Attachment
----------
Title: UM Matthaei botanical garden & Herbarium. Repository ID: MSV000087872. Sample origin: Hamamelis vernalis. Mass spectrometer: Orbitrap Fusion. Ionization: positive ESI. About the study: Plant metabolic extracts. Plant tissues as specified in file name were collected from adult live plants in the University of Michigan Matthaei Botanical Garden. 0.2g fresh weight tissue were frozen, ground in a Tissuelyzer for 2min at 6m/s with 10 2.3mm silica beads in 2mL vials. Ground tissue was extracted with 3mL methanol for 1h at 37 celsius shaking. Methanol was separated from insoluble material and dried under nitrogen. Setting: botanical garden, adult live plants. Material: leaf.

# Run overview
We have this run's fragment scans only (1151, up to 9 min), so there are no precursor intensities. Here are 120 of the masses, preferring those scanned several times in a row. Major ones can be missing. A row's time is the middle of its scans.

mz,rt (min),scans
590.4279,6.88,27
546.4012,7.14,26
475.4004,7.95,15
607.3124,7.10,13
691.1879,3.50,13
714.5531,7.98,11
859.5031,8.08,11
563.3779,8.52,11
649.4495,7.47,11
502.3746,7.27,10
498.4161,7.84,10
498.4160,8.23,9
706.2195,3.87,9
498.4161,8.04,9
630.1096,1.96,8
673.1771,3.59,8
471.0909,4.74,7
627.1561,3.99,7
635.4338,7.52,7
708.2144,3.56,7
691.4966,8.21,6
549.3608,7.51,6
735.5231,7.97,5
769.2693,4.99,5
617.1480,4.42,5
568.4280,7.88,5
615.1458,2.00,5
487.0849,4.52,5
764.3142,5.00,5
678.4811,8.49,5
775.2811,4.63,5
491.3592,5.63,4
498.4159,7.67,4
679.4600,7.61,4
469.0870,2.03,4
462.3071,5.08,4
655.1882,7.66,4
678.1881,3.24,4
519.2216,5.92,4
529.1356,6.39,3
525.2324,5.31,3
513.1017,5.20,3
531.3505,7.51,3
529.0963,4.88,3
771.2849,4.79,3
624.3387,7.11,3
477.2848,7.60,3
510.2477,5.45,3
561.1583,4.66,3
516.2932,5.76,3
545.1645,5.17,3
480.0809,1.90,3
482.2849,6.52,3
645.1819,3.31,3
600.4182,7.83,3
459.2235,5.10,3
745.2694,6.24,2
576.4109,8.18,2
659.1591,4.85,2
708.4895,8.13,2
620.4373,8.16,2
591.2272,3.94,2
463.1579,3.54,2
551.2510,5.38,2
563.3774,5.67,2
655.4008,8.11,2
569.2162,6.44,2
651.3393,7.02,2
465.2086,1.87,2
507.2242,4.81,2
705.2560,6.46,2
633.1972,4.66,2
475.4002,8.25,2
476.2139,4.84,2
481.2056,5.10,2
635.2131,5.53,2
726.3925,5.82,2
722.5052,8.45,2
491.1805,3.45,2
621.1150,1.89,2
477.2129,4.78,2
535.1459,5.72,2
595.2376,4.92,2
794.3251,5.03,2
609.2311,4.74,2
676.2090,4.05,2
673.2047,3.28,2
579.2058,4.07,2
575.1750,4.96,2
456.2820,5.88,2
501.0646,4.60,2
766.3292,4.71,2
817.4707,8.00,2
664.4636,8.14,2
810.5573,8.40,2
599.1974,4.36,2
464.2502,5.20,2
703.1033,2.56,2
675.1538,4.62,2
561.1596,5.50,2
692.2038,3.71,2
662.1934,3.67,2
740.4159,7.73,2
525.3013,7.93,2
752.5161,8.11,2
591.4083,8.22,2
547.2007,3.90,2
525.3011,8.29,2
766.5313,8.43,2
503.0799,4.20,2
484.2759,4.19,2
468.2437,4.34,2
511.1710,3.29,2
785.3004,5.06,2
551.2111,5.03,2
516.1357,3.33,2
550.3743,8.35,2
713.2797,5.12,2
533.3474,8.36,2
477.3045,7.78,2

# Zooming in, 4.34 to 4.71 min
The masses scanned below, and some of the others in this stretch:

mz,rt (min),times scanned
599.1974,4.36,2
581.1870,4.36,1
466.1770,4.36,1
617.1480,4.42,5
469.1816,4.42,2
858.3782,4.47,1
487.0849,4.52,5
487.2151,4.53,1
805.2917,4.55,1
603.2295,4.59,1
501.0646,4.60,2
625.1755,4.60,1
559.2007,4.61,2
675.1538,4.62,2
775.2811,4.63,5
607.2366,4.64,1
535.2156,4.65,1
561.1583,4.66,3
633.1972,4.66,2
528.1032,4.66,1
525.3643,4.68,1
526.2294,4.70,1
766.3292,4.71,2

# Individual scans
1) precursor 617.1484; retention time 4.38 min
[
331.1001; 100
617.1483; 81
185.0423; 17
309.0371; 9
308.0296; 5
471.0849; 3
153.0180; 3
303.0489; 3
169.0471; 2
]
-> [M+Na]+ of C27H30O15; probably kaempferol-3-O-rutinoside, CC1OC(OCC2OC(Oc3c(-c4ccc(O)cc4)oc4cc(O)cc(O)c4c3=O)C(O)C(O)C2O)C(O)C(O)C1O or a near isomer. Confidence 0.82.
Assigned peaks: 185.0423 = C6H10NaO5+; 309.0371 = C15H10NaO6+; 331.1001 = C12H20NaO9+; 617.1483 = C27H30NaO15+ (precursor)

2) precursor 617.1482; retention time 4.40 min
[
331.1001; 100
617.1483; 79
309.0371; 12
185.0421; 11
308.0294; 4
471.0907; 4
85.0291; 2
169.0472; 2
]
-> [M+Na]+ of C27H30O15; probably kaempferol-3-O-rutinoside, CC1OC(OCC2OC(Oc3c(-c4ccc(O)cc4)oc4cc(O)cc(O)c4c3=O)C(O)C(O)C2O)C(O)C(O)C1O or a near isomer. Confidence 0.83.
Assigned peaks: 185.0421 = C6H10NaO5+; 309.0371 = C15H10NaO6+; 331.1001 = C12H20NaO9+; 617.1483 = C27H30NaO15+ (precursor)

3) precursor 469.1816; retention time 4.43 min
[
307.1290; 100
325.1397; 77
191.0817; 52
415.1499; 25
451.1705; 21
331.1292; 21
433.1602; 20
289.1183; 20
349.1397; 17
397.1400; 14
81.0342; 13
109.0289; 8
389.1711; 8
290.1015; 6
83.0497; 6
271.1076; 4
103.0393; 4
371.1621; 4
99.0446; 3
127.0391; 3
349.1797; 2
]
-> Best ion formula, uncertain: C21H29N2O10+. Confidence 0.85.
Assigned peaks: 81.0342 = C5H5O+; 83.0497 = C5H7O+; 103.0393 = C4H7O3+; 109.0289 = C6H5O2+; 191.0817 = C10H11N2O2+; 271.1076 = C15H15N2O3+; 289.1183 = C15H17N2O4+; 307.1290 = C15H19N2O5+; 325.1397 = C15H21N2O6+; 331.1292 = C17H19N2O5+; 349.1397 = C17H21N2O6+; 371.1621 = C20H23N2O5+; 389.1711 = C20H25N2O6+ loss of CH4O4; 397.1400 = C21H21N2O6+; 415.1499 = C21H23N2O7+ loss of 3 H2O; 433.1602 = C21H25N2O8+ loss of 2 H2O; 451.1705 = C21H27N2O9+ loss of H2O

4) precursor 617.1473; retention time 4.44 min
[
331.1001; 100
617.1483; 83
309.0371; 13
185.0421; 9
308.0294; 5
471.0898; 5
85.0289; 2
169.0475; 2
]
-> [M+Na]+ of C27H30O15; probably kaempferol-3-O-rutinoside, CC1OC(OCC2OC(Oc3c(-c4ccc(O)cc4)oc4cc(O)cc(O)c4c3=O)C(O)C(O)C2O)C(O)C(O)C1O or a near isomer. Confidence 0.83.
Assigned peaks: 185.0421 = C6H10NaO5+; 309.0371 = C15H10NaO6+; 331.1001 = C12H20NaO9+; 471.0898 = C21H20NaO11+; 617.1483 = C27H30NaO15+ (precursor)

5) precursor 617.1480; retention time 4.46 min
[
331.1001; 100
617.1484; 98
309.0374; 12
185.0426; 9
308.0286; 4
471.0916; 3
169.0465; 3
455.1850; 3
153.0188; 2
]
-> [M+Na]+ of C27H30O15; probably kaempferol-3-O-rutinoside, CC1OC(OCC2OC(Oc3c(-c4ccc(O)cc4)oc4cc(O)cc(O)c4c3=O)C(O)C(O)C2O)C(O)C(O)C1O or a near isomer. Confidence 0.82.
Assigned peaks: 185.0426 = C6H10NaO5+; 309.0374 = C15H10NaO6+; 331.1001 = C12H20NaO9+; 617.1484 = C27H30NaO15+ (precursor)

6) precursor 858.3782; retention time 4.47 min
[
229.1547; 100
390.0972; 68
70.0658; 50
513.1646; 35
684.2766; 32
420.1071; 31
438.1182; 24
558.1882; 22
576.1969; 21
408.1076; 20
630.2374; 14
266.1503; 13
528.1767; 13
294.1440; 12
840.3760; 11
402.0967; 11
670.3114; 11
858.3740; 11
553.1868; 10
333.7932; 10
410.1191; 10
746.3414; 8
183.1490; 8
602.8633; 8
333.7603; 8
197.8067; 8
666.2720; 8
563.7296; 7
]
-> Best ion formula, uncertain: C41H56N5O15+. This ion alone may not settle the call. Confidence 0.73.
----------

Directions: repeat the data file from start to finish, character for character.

Title: UM Matthaei botanical garden & Herbarium. Repository ID: MSV000087872. Sample origin: Hamamelis vernalis. Mass spectrometer: Orbitrap Fusion. Ionization: positive ESI. About the study: Plant metabolic extracts. Plant tissues as specified in file name were collected from adult live plants in the University of Michigan Matthaei Botanical Garden. 0.2g fresh weight tissue were frozen, ground in a Tissuelyzer for 2min at 6m/s with 10 2.3mm silica beads in 2mL vials. Ground tissue was extracted with 3mL methanol for 1h at 37 celsius shaking. Methanol was separated from insoluble material and dried under nitrogen. Setting: botanical garden, adult live plants. Material: leaf.

# Run overview
We have this run's fragment scans only (1151, up to 9 min), so there are no precursor intensities. Here are 120 of the masses, preferring those scanned several times in a row. Major ones can be missing. A row's time is the middle of its scans.

mz,rt (min),scans
590.4279,6.88,27
546.4012,7.14,26
475.4004,7.95,15
607.3124,7.10,13
691.1879,3.50,13
714.5531,7.98,11
859.5031,8.08,11
563.3779,8.52,11
649.4495,7.47,11
502.3746,7.27,10
498.4161,7.84,10
498.4160,8.23,9
706.2195,3.87,9
498.4161,8.04,9
630.1096,1.96,8
673.1771,3.59,8
471.0909,4.74,7
627.1561,3.99,7
635.4338,7.52,7
708.2144,3.56,7
691.4966,8.21,6
549.3608,7.51,6
735.5231,7.97,5
769.2693,4.99,5
617.1480,4.42,5
568.4280,7.88,5
615.1458,2.00,5
487.0849,4.52,5
764.3142,5.00,5
678.4811,8.49,5
775.2811,4.63,5
491.3592,5.63,4
498.4159,7.67,4
679.4600,7.61,4
469.0870,2.03,4
462.3071,5.08,4
655.1882,7.66,4
678.1881,3.24,4
519.2216,5.92,4
529.1356,6.39,3
525.2324,5.31,3
513.1017,5.20,3
531.3505,7.51,3
529.0963,4.88,3
771.2849,4.79,3
624.3387,7.11,3
477.2848,7.60,3
510.2477,5.45,3
561.1583,4.66,3
516.2932,5.76,3
545.1645,5.17,3
480.0809,1.90,3
482.2849,6.52,3
645.1819,3.31,3
600.4182,7.83,3
459.2235,5.10,3
745.2694,6.24,2
576.4109,8.18,2
659.1591,4.85,2
708.4895,8.13,2
620.4373,8.16,2
591.2272,3.94,2
463.1579,3.54,2
551.2510,5.38,2
563.3774,5.67,2
655.4008,8.11,2
569.2162,6.44,2
651.3393,7.02,2
465.2086,1.87,2
507.2242,4.81,2
705.2560,6.46,2
633.1972,4.66,2
475.4002,8.25,2
476.2139,4.84,2
481.2056,5.10,2
635.2131,5.53,2
726.3925,5.82,2
722.5052,8.45,2
491.1805,3.45,2
621.1150,1.89,2
477.2129,4.78,2
535.1459,5.72,2
595.2376,4.92,2
794.3251,5.03,2
609.2311,4.74,2
676.2090,4.05,2
673.2047,3.28,2
579.2058,4.07,2
575.1750,4.96,2
456.2820,5.88,2
501.0646,4.60,2
766.3292,4.71,2
817.4707,8.00,2
664.4636,8.14,2
810.5573,8.40,2
599.1974,4.36,2
464.2502,5.20,2
703.1033,2.56,2
675.1538,4.62,2
561.1596,5.50,2
692.2038,3.71,2
662.1934,3.67,2
740.4159,7.73,2
525.3013,7.93,2
752.5161,8.11,2
591.4083,8.22,2
547.2007,3.90,2
525.3011,8.29,2
766.5313,8.43,2
503.0799,4.20,2
484.2759,4.19,2
468.2437,4.34,2
511.1710,3.29,2
785.3004,5.06,2
551.2111,5.03,2
516.1357,3.33,2
550.3743,8.35,2
713.2797,5.12,2
533.3474,8.36,2
477.3045,7.78,2

# Zooming in, 4.34 to 4.71 min
The masses scanned below, and some of the others in this stretch:

mz,rt (min),times scanned
599.1974,4.36,2
581.1870,4.36,1
466.1770,4.36,1
617.1480,4.42,5
469.1816,4.42,2
858.3782,4.47,1
487.0849,4.52,5
487.2151,4.53,1
805.2917,4.55,1
603.2295,4.59,1
501.0646,4.60,2
625.1755,4.60,1
559.2007,4.61,2
675.1538,4.62,2
775.2811,4.63,5
607.2366,4.64,1
535.2156,4.65,1
561.1583,4.66,3
633.1972,4.66,2
528.1032,4.66,1
525.3643,4.68,1
526.2294,4.70,1
766.3292,4.71,2

# Individual scans
1) precursor 617.1484; retention time 4.38 min
[
331.1001; 100
617.1483; 81
185.0423; 17
309.0371; 9
308.0296; 5
471.0849; 3
153.0180; 3
303.0489; 3
169.0471; 2
]
-> [M+Na]+ of C27H30O15; probably kaempferol-3-O-rutinoside, CC1OC(OCC2OC(Oc3c(-c4ccc(O)cc4)oc4cc(O)cc(O)c4c3=O)C(O)C(O)C2O)C(O)C(O)C1O or a near isomer. Confidence 0.82.
Assigned peaks: 185.0423 = C6H10NaO5+; 309.0371 = C15H10NaO6+; 331.1001 = C12H20NaO9+; 617.1483 = C27H30NaO15+ (precursor)

2) precursor 617.1482; retention time 4.40 min
[
331.1001; 100
617.1483; 79
309.0371; 12
185.0421; 11
308.0294; 4
471.0907; 4
85.0291; 2
169.0472; 2
]
-> [M+Na]+ of C27H30O15; probably kaempferol-3-O-rutinoside, CC1OC(OCC2OC(Oc3c(-c4ccc(O)cc4)oc4cc(O)cc(O)c4c3=O)C(O)C(O)C2O)C(O)C(O)C1O or a near isomer. Confidence 0.83.
Assigned peaks: 185.0421 = C6H10NaO5+; 309.0371 = C15H10NaO6+; 331.1001 = C12H20NaO9+; 617.1483 = C27H30NaO15+ (precursor)

3) precursor 469.1816; retention time 4.43 min
[
307.1290; 100
325.1397; 77
191.0817; 52
415.1499; 25
451.1705; 21
331.1292; 21
433.1602; 20
289.1183; 20
349.1397; 17
397.1400; 14
81.0342; 13
109.0289; 8
389.1711; 8
290.1015; 6
83.0497; 6
271.1076; 4
103.0393; 4
371.1621; 4
99.0446; 3
127.0391; 3
349.1797; 2
]
-> Best ion formula, uncertain: C21H29N2O10+. Confidence 0.85.
Assigned peaks: 81.0342 = C5H5O+; 83.0497 = C5H7O+; 103.0393 = C4H7O3+; 109.0289 = C6H5O2+; 191.0817 = C10H11N2O2+; 271.1076 = C15H15N2O3+; 289.1183 = C15H17N2O4+; 307.1290 = C15H19N2O5+; 325.1397 = C15H21N2O6+; 331.1292 = C17H19N2O5+; 349.1397 = C17H21N2O6+; 371.1621 = C20H23N2O5+; 389.1711 = C20H25N2O6+ loss of CH4O4; 397.1400 = C21H21N2O6+; 415.1499 = C21H23N2O7+ loss of 3 H2O; 433.1602 = C21H25N2O8+ loss of 2 H2O; 451.1705 = C21H27N2O9+ loss of H2O

4) precursor 617.1473; retention time 4.44 min
[
331.1001; 100
617.1483; 83
309.0371; 13
185.0421; 9
308.0294; 5
471.0898; 5
85.0289; 2
169.0475; 2
]
-> [M+Na]+ of C27H30O15; probably kaempferol-3-O-rutinoside, CC1OC(OCC2OC(Oc3c(-c4ccc(O)cc4)oc4cc(O)cc(O)c4c3=O)C(O)C(O)C2O)C(O)C(O)C1O or a near isomer. Confidence 0.83.
Assigned peaks: 185.0421 = C6H10NaO5+; 309.0371 = C15H10NaO6+; 331.1001 = C12H20NaO9+; 471.0898 = C21H20NaO11+; 617.1483 = C27H30NaO15+ (precursor)

5) precursor 617.1480; retention time 4.46 min
[
331.1001; 100
617.1484; 98
309.0374; 12
185.0426; 9
308.0286; 4
471.0916; 3
169.0465; 3
455.1850; 3
153.0188; 2
]
-> [M+Na]+ of C27H30O15; probably kaempferol-3-O-rutinoside, CC1OC(OCC2OC(Oc3c(-c4ccc(O)cc4)oc4cc(O)cc(O)c4c3=O)C(O)C(O)C2O)C(O)C(O)C1O or a near isomer. Confidence 0.82.
Assigned peaks: 185.0426 = C6H10NaO5+; 309.0374 = C15H10NaO6+; 331.1001 = C12H20NaO9+; 617.1484 = C27H30NaO15+ (precursor)

6) precursor 858.3782; retention time 4.47 min
[
229.1547; 100
390.0972; 68
70.0658; 50
513.1646; 35
684.2766; 32
420.1071; 31
438.1182; 24
558.1882; 22
576.1969; 21
408.1076; 20
630.2374; 14
266.1503; 13
528.1767; 13
294.1440; 12
840.3760; 11
402.0967; 11
670.3114; 11
858.3740; 11
553.1868; 10
333.7932; 10
410.1191; 10
746.3414; 8
183.1490; 8
602.8633; 8
333.7603; 8
197.8067; 8
666.2720; 8
563.7296; 7
]
-> Best ion formula, uncertain: C41H56N5O15+. This ion alone may not settle the call. Confidence 0.73.